Next, ask “Can this firearm do the job without enhancements?”  Although this question is highly subjective, many first-time purchasers buy a stock firearm and immediately begin customizing, without ever having taken the firearm out for a test fire to determine its baseline performance levels.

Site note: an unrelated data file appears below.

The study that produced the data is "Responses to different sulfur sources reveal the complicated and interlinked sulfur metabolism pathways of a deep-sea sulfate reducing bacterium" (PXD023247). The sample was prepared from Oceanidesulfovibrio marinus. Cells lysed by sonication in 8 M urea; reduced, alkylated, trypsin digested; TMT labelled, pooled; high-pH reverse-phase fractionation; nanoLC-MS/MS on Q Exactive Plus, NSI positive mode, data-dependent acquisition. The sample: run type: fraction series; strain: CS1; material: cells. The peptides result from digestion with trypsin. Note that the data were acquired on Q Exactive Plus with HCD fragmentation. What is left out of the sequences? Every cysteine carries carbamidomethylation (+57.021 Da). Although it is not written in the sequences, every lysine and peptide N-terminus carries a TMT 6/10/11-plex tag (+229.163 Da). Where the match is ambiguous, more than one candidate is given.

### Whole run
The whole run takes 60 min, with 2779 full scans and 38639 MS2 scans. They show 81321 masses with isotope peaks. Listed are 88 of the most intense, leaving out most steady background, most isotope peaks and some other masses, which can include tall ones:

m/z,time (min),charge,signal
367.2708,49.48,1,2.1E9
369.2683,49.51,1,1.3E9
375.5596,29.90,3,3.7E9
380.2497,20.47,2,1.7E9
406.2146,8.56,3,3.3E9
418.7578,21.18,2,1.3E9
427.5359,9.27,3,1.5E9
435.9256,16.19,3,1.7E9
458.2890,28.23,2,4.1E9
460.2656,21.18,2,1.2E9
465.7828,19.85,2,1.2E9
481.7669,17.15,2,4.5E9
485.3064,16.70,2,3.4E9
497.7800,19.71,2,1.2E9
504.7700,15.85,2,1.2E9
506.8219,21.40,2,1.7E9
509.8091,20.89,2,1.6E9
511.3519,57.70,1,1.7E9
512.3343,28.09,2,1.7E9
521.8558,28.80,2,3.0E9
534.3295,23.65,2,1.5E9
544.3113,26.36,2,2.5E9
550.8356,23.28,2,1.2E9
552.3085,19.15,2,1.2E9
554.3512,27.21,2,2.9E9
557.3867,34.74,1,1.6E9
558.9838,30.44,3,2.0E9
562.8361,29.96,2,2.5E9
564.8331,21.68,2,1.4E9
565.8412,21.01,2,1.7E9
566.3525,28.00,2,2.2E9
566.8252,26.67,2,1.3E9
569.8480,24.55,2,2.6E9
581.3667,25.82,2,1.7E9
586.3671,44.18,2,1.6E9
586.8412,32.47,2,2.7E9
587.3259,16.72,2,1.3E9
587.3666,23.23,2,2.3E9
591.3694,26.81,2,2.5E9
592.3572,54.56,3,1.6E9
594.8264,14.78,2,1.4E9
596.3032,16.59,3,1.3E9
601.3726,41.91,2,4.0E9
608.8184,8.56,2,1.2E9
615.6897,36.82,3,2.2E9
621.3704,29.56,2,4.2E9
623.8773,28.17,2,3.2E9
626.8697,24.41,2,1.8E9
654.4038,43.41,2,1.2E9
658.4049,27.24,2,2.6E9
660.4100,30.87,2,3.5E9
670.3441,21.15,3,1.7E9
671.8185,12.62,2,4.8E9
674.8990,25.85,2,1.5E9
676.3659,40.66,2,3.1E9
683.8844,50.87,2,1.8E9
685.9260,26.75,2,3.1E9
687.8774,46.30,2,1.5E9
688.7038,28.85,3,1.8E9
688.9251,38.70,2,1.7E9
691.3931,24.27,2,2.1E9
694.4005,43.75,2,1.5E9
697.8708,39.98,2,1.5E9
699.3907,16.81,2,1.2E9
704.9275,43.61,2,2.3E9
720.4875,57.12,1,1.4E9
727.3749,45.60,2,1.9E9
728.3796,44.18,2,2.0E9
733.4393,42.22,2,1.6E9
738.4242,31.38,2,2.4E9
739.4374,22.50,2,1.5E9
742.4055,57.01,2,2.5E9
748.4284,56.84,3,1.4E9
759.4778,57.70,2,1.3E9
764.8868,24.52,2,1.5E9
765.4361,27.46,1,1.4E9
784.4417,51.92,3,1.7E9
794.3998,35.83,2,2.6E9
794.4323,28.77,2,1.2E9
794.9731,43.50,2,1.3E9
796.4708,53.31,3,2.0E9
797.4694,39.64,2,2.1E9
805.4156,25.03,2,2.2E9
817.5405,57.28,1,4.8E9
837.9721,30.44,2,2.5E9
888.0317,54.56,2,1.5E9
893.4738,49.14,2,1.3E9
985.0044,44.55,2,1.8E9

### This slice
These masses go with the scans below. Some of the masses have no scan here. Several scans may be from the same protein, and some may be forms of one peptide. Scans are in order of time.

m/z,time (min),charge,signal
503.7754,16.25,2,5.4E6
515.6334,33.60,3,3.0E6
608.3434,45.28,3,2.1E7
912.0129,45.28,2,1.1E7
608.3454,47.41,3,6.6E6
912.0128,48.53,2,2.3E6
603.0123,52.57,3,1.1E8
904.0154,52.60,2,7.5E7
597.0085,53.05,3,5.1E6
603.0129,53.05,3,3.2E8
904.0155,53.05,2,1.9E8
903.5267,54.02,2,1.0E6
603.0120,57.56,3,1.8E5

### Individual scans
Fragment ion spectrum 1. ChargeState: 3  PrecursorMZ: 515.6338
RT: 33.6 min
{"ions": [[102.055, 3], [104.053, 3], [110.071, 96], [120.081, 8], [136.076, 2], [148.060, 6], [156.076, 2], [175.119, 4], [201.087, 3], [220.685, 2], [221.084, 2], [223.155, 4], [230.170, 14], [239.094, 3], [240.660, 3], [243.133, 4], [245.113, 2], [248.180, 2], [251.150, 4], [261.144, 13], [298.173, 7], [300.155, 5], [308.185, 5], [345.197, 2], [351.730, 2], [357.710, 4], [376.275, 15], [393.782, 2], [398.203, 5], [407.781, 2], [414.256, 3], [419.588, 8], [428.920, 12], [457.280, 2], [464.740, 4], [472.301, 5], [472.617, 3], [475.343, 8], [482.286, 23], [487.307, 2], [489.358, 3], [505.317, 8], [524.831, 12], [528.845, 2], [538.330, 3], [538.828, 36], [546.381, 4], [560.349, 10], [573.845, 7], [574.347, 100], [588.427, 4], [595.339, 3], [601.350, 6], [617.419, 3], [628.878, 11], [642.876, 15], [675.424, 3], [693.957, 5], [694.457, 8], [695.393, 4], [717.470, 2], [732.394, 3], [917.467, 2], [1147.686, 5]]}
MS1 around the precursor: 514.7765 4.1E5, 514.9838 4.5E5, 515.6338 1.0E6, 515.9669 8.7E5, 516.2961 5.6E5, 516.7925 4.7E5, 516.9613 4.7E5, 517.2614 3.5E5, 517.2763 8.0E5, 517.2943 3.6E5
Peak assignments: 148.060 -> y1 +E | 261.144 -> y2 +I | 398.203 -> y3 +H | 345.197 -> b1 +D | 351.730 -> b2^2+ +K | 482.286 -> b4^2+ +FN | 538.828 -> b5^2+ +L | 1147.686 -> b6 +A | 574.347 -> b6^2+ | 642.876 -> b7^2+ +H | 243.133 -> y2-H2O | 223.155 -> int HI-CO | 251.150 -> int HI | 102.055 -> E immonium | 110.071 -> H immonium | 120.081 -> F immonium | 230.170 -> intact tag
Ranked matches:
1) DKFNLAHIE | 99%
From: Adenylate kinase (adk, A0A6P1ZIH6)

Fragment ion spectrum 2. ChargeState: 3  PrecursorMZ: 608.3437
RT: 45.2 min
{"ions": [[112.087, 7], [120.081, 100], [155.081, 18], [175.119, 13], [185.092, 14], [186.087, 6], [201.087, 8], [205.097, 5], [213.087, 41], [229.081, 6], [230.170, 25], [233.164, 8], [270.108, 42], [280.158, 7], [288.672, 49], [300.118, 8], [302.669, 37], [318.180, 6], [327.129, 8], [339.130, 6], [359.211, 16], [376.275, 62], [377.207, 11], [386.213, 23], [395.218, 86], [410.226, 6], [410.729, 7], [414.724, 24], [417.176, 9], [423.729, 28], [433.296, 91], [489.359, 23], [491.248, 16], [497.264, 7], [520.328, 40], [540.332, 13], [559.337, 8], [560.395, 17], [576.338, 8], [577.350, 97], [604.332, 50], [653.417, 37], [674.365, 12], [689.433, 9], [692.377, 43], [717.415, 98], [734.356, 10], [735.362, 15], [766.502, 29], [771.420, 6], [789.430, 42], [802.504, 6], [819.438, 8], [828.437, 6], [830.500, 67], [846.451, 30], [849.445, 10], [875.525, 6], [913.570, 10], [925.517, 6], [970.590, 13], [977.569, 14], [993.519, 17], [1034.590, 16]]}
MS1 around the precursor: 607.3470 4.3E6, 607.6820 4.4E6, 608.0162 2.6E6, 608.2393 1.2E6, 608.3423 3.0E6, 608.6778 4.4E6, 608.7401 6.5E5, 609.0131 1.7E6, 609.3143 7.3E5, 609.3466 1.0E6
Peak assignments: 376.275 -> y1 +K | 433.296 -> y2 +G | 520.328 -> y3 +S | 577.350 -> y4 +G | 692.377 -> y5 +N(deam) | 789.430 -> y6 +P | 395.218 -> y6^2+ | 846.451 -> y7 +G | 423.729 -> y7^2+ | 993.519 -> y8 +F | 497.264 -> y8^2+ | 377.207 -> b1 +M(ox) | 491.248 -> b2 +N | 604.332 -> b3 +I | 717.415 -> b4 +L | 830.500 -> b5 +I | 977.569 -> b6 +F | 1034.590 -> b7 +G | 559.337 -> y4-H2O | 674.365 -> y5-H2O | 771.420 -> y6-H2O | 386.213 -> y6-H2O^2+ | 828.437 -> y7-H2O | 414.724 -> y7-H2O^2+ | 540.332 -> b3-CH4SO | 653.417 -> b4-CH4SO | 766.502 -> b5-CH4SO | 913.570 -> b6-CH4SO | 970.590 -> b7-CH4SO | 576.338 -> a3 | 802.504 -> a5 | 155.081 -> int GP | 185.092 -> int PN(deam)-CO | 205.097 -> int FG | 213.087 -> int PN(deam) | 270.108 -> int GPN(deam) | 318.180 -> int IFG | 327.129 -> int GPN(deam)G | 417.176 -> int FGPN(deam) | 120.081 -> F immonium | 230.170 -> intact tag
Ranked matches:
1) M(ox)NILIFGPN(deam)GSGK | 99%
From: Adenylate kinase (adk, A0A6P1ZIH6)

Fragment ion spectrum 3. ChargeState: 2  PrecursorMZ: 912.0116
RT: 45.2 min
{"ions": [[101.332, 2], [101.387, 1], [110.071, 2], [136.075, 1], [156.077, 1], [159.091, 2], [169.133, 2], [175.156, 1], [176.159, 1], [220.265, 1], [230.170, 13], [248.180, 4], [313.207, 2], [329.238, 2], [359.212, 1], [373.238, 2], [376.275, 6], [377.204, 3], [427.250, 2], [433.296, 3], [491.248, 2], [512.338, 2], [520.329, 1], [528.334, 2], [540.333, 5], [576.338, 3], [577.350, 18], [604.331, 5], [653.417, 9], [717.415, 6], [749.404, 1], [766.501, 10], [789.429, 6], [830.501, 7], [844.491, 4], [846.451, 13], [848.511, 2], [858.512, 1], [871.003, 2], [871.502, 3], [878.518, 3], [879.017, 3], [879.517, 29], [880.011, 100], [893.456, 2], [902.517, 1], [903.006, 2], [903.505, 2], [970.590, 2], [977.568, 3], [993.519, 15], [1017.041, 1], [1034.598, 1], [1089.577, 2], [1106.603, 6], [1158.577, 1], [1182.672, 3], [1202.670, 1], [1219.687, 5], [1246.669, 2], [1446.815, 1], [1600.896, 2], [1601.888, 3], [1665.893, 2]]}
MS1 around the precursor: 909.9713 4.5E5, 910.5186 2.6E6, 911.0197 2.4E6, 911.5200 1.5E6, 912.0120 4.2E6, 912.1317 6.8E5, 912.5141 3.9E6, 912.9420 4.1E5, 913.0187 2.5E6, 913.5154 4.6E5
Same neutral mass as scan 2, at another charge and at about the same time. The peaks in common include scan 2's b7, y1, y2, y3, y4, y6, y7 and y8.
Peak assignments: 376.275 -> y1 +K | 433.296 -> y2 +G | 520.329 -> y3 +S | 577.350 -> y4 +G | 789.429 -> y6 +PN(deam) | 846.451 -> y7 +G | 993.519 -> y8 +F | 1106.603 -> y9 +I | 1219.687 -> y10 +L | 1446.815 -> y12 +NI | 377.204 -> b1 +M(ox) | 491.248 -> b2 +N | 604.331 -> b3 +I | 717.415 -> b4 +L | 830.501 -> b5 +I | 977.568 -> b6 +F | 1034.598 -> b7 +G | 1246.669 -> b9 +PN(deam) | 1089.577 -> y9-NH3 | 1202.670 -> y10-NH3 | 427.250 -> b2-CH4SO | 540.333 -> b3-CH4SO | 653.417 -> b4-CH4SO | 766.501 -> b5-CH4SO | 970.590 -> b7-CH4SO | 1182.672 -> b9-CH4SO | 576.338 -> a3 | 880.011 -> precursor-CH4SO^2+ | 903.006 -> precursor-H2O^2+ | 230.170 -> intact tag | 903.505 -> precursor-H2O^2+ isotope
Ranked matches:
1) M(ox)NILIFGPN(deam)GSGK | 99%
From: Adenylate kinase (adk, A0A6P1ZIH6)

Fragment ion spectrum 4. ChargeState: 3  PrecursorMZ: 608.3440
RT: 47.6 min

If the answer to the question to the above question is “no” or a qualified “yes,” the next question becomes “What specific performance enhancement does this product provide, and do I really need it (or, does the benefit gained from this enhancement outweigh possible risks or associated costs)?”  Once again, each individual shooter’s needs vary, and what appears to be a need for one may not be for another.  Going back to the magazine release example - my hands are very large, and I can easily reach the magazine release on all of my handguns with little to no difficulty, whereas a shooter with smaller hands may experience significant difficulty in reaching a magazine release, especially on firearms with double-stacked magazines.  In their case, they may “need” an extended release, and I may not.  If they elect to install the extended release, they should do so in light of question 1, and ensure their own willingness to accept the possible risks of the extended release.  The “needs” analysis must be conducted for every firearm enhancement being considered.